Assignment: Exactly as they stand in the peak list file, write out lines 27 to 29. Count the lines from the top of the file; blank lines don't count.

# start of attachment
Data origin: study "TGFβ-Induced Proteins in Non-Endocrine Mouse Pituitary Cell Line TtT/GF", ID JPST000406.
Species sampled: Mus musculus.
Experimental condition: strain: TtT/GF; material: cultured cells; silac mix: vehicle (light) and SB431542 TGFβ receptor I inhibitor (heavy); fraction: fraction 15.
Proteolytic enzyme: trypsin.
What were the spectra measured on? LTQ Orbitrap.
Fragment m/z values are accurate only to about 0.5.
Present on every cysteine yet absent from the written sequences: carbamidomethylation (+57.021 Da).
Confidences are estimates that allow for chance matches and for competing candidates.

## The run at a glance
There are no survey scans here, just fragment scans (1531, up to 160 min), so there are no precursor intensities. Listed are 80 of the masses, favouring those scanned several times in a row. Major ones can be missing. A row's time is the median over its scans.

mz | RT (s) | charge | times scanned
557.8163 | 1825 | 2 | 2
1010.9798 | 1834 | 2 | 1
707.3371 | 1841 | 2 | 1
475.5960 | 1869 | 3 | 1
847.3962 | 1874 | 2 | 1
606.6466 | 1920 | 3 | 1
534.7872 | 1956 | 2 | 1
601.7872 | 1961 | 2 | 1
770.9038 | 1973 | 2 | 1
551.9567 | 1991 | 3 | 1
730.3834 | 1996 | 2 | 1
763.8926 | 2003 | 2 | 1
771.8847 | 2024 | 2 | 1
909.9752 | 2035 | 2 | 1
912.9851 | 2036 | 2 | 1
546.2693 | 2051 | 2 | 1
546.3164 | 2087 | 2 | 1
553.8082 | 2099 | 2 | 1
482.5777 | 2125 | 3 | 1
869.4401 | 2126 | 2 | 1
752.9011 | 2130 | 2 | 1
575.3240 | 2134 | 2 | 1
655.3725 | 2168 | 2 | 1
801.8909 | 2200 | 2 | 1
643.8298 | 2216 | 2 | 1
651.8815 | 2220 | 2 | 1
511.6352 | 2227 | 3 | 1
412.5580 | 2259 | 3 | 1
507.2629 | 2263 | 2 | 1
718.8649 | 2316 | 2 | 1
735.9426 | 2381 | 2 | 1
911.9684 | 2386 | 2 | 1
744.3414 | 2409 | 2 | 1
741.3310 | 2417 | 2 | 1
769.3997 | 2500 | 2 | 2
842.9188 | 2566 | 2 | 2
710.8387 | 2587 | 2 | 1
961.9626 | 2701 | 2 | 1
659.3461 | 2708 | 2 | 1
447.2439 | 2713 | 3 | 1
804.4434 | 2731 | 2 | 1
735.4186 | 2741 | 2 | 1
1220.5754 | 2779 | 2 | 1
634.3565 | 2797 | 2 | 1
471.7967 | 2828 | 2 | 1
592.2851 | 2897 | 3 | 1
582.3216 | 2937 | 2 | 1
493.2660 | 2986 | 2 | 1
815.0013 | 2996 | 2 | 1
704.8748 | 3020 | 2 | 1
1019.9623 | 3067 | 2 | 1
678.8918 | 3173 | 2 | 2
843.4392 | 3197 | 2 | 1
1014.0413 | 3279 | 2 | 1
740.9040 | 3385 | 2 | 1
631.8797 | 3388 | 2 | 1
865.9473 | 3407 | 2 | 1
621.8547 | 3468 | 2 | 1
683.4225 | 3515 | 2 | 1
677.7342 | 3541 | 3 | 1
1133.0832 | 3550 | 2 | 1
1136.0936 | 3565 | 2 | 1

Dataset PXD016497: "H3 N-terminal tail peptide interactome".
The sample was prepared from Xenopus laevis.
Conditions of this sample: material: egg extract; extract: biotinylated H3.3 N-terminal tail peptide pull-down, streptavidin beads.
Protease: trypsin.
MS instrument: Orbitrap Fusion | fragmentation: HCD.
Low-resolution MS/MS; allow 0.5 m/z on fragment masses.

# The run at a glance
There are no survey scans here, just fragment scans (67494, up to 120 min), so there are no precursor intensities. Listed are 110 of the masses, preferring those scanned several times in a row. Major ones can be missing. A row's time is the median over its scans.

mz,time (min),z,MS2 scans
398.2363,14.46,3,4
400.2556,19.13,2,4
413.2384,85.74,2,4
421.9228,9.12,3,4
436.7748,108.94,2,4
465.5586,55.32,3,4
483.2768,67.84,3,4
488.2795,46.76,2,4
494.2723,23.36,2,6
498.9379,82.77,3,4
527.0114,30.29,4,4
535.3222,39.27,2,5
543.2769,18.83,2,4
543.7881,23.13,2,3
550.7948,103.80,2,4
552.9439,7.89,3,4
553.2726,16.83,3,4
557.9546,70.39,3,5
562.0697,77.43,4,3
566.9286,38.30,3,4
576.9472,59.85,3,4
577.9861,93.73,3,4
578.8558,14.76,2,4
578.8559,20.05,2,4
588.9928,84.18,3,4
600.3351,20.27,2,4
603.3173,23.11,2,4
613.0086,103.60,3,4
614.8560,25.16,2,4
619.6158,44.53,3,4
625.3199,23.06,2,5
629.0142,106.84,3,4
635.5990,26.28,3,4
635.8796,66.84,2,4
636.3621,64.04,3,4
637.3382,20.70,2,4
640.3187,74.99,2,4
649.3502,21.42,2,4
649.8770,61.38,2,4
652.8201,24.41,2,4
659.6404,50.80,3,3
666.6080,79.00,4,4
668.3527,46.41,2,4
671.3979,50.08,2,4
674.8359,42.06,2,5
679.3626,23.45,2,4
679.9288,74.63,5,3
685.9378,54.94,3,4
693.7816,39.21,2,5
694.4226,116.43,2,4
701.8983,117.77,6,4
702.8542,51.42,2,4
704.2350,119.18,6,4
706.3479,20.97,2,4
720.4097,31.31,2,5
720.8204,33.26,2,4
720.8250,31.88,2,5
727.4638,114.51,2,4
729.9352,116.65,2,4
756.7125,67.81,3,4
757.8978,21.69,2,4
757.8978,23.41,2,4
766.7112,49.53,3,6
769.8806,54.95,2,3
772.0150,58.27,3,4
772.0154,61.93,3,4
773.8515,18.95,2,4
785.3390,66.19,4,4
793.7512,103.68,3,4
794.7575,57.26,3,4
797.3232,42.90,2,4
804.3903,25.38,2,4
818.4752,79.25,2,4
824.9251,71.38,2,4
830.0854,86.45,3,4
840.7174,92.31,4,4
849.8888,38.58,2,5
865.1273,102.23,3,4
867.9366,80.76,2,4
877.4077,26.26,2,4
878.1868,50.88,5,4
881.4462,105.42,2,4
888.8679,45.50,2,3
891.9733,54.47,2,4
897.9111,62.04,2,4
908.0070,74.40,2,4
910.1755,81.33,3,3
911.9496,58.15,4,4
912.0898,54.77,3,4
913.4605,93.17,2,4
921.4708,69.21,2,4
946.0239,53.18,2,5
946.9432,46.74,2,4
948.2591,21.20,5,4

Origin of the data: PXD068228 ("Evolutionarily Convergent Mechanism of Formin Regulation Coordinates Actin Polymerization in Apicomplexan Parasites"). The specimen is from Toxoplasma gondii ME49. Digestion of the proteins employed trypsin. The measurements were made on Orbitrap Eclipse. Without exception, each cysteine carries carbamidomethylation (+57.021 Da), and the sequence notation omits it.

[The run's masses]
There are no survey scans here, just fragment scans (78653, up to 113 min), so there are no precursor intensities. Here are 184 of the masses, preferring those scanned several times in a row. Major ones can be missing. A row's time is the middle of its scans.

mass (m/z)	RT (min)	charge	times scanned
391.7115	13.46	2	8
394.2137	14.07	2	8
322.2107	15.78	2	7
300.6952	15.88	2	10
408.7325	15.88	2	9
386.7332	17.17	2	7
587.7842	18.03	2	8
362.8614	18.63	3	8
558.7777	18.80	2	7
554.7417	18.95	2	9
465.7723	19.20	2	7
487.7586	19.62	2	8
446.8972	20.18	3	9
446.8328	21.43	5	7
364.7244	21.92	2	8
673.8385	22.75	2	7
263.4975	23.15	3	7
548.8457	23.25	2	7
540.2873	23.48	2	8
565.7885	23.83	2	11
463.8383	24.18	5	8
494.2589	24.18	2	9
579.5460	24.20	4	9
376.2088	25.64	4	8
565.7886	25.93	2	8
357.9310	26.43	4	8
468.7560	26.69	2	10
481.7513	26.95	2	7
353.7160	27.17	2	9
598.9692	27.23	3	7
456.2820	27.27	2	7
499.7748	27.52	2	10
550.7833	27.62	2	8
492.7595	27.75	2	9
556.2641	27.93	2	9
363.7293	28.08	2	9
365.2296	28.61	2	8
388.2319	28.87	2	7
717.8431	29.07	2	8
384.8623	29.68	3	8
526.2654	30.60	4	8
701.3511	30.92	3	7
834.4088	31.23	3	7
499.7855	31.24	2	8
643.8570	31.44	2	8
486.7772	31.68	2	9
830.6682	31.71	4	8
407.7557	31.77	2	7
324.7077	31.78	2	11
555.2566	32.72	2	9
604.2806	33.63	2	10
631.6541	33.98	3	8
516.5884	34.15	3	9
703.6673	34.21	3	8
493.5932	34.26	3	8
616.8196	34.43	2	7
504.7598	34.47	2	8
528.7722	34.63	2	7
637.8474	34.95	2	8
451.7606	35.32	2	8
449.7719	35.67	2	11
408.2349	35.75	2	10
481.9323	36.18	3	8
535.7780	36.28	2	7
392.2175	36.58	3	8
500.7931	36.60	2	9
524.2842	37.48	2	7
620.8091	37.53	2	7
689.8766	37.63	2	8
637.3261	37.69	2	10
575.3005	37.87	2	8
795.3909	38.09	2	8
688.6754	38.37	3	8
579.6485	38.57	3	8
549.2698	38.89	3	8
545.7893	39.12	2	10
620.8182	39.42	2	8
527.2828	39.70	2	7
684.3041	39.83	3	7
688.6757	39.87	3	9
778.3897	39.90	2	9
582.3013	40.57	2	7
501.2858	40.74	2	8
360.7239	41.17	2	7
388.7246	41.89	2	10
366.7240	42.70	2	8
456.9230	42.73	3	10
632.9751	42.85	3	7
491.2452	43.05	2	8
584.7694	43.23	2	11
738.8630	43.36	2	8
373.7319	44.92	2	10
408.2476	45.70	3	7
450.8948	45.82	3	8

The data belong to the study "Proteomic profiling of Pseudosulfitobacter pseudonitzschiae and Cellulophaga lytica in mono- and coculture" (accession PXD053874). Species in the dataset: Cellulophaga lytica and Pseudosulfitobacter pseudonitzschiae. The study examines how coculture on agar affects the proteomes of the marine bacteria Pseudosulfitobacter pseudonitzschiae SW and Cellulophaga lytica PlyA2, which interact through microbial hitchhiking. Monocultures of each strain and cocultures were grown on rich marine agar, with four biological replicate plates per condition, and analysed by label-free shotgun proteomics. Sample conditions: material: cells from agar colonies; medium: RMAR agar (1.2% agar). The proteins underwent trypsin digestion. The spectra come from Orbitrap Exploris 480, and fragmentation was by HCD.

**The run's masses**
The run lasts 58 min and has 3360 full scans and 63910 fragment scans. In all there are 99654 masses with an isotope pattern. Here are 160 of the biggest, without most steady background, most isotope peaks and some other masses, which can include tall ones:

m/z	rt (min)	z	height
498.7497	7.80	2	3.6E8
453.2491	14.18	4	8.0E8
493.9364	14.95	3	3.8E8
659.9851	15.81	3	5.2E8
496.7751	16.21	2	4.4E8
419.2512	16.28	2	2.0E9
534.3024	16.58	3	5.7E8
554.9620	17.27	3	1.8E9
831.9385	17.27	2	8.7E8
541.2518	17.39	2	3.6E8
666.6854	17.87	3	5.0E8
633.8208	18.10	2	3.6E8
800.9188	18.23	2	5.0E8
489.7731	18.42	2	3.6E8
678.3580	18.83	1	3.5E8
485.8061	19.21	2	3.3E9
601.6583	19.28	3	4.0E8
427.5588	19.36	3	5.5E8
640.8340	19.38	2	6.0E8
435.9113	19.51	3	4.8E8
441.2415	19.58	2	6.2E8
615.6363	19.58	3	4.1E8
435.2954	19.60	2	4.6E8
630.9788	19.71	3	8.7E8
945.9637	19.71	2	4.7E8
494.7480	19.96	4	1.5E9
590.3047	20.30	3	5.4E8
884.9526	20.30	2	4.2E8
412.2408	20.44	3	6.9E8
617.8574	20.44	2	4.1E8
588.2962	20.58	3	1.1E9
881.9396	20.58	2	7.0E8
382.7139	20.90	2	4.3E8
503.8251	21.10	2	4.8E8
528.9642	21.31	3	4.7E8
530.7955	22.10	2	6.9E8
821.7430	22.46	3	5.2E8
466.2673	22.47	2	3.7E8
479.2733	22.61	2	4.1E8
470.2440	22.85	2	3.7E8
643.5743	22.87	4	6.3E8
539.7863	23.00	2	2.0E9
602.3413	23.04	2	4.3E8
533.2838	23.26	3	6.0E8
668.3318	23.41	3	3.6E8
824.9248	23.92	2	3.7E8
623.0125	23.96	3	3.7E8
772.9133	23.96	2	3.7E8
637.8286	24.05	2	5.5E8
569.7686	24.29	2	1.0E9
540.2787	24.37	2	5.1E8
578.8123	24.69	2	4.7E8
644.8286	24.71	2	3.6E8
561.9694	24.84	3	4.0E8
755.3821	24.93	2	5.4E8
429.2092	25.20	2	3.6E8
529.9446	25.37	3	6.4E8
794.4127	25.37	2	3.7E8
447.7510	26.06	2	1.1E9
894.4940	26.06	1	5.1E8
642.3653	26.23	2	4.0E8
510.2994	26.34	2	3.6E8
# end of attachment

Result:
546.2693 | 2051 | 2 | 1
546.3164 | 2087 | 2 | 1
553.8082 | 2099 | 2 | 1